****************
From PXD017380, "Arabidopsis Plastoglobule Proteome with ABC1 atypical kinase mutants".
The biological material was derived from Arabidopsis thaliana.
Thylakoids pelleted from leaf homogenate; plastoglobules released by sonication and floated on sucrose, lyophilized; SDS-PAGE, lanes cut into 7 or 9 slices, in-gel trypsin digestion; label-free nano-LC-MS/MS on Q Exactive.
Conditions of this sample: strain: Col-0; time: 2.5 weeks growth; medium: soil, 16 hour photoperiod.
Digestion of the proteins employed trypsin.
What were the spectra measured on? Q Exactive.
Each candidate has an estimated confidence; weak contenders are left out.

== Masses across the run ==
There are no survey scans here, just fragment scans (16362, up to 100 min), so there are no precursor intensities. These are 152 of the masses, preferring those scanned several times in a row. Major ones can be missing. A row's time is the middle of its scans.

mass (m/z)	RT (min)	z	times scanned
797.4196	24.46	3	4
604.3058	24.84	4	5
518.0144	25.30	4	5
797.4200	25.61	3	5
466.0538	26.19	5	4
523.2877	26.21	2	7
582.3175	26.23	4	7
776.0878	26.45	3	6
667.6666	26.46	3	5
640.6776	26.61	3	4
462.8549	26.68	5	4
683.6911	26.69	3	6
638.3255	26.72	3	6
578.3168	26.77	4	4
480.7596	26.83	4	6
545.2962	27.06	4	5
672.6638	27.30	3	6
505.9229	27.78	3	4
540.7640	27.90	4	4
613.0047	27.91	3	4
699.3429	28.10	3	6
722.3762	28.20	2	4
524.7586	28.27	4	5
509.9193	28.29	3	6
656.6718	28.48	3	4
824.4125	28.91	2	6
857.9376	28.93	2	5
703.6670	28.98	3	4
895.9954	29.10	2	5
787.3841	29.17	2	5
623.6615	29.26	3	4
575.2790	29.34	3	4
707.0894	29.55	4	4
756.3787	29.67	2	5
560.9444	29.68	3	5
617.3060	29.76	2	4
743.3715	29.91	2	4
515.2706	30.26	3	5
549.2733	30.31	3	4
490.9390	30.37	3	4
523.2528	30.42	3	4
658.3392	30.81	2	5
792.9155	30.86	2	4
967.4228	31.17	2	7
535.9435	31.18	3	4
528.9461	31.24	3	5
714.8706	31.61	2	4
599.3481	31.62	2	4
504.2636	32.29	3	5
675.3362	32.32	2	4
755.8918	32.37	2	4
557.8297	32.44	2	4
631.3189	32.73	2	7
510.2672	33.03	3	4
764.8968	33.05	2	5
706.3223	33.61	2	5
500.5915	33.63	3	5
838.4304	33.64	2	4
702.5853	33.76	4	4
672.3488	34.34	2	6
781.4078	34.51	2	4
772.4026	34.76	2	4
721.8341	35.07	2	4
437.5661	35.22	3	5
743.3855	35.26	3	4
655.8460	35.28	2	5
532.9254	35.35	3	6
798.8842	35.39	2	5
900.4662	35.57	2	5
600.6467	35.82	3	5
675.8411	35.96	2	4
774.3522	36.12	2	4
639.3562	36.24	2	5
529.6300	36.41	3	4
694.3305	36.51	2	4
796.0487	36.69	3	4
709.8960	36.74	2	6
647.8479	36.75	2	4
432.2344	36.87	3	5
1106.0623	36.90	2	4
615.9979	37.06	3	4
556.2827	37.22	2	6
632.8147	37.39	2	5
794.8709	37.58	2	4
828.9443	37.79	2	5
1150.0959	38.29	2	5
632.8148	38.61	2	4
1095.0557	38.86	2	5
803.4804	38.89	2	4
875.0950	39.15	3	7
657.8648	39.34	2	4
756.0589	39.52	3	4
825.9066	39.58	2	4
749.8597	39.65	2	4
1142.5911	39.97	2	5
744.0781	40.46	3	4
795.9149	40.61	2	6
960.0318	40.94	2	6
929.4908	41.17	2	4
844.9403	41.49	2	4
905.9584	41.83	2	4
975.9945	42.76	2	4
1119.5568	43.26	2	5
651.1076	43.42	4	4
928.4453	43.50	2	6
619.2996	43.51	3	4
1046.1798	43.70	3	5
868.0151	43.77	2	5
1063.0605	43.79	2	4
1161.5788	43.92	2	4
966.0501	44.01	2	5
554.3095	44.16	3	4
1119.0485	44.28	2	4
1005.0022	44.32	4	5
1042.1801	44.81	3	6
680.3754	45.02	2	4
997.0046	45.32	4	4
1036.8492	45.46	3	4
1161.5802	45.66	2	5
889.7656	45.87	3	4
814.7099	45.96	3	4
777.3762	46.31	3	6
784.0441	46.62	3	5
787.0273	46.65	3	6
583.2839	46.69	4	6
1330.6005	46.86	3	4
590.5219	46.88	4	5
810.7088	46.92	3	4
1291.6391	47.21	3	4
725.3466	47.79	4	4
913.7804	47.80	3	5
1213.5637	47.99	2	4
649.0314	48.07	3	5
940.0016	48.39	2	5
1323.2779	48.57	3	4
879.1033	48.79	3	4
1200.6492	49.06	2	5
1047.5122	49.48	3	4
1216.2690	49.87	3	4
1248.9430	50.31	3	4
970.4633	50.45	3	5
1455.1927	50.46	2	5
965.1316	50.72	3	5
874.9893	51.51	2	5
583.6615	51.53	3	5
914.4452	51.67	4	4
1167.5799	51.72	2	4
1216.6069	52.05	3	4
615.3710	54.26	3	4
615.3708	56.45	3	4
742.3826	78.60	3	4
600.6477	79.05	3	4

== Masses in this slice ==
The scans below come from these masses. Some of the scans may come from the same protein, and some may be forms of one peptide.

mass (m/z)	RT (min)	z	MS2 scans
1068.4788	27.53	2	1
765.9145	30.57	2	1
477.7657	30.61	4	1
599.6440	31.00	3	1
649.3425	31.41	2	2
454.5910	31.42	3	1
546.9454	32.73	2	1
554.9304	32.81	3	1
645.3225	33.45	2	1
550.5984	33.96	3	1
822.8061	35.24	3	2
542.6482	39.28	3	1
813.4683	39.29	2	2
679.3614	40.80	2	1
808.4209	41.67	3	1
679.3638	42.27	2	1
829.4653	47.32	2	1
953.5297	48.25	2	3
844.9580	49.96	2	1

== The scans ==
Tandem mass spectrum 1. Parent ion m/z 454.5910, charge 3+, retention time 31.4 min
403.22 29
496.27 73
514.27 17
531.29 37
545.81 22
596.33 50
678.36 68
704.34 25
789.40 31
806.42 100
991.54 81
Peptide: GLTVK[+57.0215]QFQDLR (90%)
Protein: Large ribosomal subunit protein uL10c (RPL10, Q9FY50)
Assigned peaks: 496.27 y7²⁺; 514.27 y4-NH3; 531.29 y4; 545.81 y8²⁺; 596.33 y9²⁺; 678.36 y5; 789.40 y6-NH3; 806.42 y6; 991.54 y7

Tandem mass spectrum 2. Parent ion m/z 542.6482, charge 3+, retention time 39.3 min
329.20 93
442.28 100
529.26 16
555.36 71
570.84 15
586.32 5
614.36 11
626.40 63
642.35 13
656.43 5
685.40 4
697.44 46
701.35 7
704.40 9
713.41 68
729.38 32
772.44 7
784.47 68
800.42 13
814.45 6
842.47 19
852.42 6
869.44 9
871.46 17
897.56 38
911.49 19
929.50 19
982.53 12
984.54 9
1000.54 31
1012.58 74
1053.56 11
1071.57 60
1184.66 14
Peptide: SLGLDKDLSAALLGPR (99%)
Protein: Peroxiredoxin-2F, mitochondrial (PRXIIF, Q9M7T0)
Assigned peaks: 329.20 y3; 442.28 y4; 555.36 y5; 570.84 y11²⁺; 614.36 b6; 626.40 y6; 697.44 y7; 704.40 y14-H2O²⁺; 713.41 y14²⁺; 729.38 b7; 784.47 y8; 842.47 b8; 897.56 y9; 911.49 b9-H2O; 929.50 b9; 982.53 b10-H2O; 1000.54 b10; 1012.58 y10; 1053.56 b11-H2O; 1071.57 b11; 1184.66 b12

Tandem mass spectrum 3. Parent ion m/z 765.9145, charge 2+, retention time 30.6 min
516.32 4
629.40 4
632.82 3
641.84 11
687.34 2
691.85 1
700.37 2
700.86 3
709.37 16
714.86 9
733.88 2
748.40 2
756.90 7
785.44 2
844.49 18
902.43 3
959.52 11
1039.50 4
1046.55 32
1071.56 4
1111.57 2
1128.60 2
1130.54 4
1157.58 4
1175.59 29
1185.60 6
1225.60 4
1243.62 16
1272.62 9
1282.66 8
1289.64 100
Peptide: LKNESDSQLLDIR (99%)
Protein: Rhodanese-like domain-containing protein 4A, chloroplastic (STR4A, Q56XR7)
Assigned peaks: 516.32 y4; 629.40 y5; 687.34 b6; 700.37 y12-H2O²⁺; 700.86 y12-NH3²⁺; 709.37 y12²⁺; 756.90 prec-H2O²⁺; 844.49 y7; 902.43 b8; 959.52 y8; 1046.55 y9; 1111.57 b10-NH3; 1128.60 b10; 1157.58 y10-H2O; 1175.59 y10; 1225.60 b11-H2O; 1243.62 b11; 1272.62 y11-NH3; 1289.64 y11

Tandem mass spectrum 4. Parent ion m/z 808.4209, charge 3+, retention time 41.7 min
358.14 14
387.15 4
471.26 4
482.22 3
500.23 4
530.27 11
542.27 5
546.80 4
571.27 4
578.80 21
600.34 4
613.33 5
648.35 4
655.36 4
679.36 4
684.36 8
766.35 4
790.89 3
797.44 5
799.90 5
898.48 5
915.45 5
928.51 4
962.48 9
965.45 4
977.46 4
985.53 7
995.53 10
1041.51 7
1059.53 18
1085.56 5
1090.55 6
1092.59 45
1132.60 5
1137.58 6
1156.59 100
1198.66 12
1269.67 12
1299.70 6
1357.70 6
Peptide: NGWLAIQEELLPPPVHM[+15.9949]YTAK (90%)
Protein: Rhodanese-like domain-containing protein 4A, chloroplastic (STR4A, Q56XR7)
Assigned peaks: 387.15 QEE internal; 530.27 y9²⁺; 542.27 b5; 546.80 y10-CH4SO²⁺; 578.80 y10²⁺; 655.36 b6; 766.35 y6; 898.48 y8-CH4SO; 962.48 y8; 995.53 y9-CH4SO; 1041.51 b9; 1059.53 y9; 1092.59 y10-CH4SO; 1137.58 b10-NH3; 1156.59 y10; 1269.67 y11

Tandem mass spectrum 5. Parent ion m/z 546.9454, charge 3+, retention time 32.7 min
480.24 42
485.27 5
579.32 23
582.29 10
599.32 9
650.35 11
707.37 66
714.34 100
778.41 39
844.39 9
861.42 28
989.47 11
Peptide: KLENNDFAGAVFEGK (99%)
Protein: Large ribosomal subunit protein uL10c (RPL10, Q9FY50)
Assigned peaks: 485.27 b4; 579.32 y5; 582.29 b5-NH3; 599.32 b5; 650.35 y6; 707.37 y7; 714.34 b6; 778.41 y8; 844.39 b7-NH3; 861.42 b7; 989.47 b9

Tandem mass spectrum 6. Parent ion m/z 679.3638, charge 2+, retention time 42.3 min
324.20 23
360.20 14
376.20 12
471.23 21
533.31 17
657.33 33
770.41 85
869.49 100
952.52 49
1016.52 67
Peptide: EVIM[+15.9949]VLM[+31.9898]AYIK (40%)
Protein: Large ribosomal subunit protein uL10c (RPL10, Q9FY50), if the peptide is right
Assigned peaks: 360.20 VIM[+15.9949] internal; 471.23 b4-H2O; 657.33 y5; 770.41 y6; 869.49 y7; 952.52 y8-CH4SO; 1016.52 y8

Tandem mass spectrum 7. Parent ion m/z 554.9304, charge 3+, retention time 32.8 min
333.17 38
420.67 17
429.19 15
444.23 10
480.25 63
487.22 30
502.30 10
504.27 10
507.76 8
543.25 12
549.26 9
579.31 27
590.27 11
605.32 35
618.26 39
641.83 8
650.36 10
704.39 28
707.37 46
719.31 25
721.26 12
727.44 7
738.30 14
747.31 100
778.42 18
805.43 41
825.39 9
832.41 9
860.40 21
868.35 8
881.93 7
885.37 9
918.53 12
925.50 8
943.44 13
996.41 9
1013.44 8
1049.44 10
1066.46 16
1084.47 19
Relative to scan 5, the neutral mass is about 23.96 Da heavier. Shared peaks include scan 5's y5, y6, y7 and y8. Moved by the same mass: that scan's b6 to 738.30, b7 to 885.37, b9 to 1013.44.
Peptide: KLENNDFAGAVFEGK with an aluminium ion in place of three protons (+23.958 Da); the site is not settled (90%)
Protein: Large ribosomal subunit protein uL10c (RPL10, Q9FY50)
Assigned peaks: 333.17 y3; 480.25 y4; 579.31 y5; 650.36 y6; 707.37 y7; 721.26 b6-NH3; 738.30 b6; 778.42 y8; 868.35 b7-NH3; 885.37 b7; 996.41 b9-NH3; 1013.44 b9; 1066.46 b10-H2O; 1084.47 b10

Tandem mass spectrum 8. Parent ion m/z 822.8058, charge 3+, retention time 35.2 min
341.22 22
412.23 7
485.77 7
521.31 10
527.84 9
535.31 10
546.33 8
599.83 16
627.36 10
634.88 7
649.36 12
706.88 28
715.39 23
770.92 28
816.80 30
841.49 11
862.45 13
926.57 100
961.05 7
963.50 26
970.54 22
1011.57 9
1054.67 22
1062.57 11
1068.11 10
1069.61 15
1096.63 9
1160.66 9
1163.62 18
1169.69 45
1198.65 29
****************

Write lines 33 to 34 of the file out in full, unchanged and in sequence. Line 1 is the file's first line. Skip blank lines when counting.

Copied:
524.7586	28.27	4	5
509.9193	28.29	3	6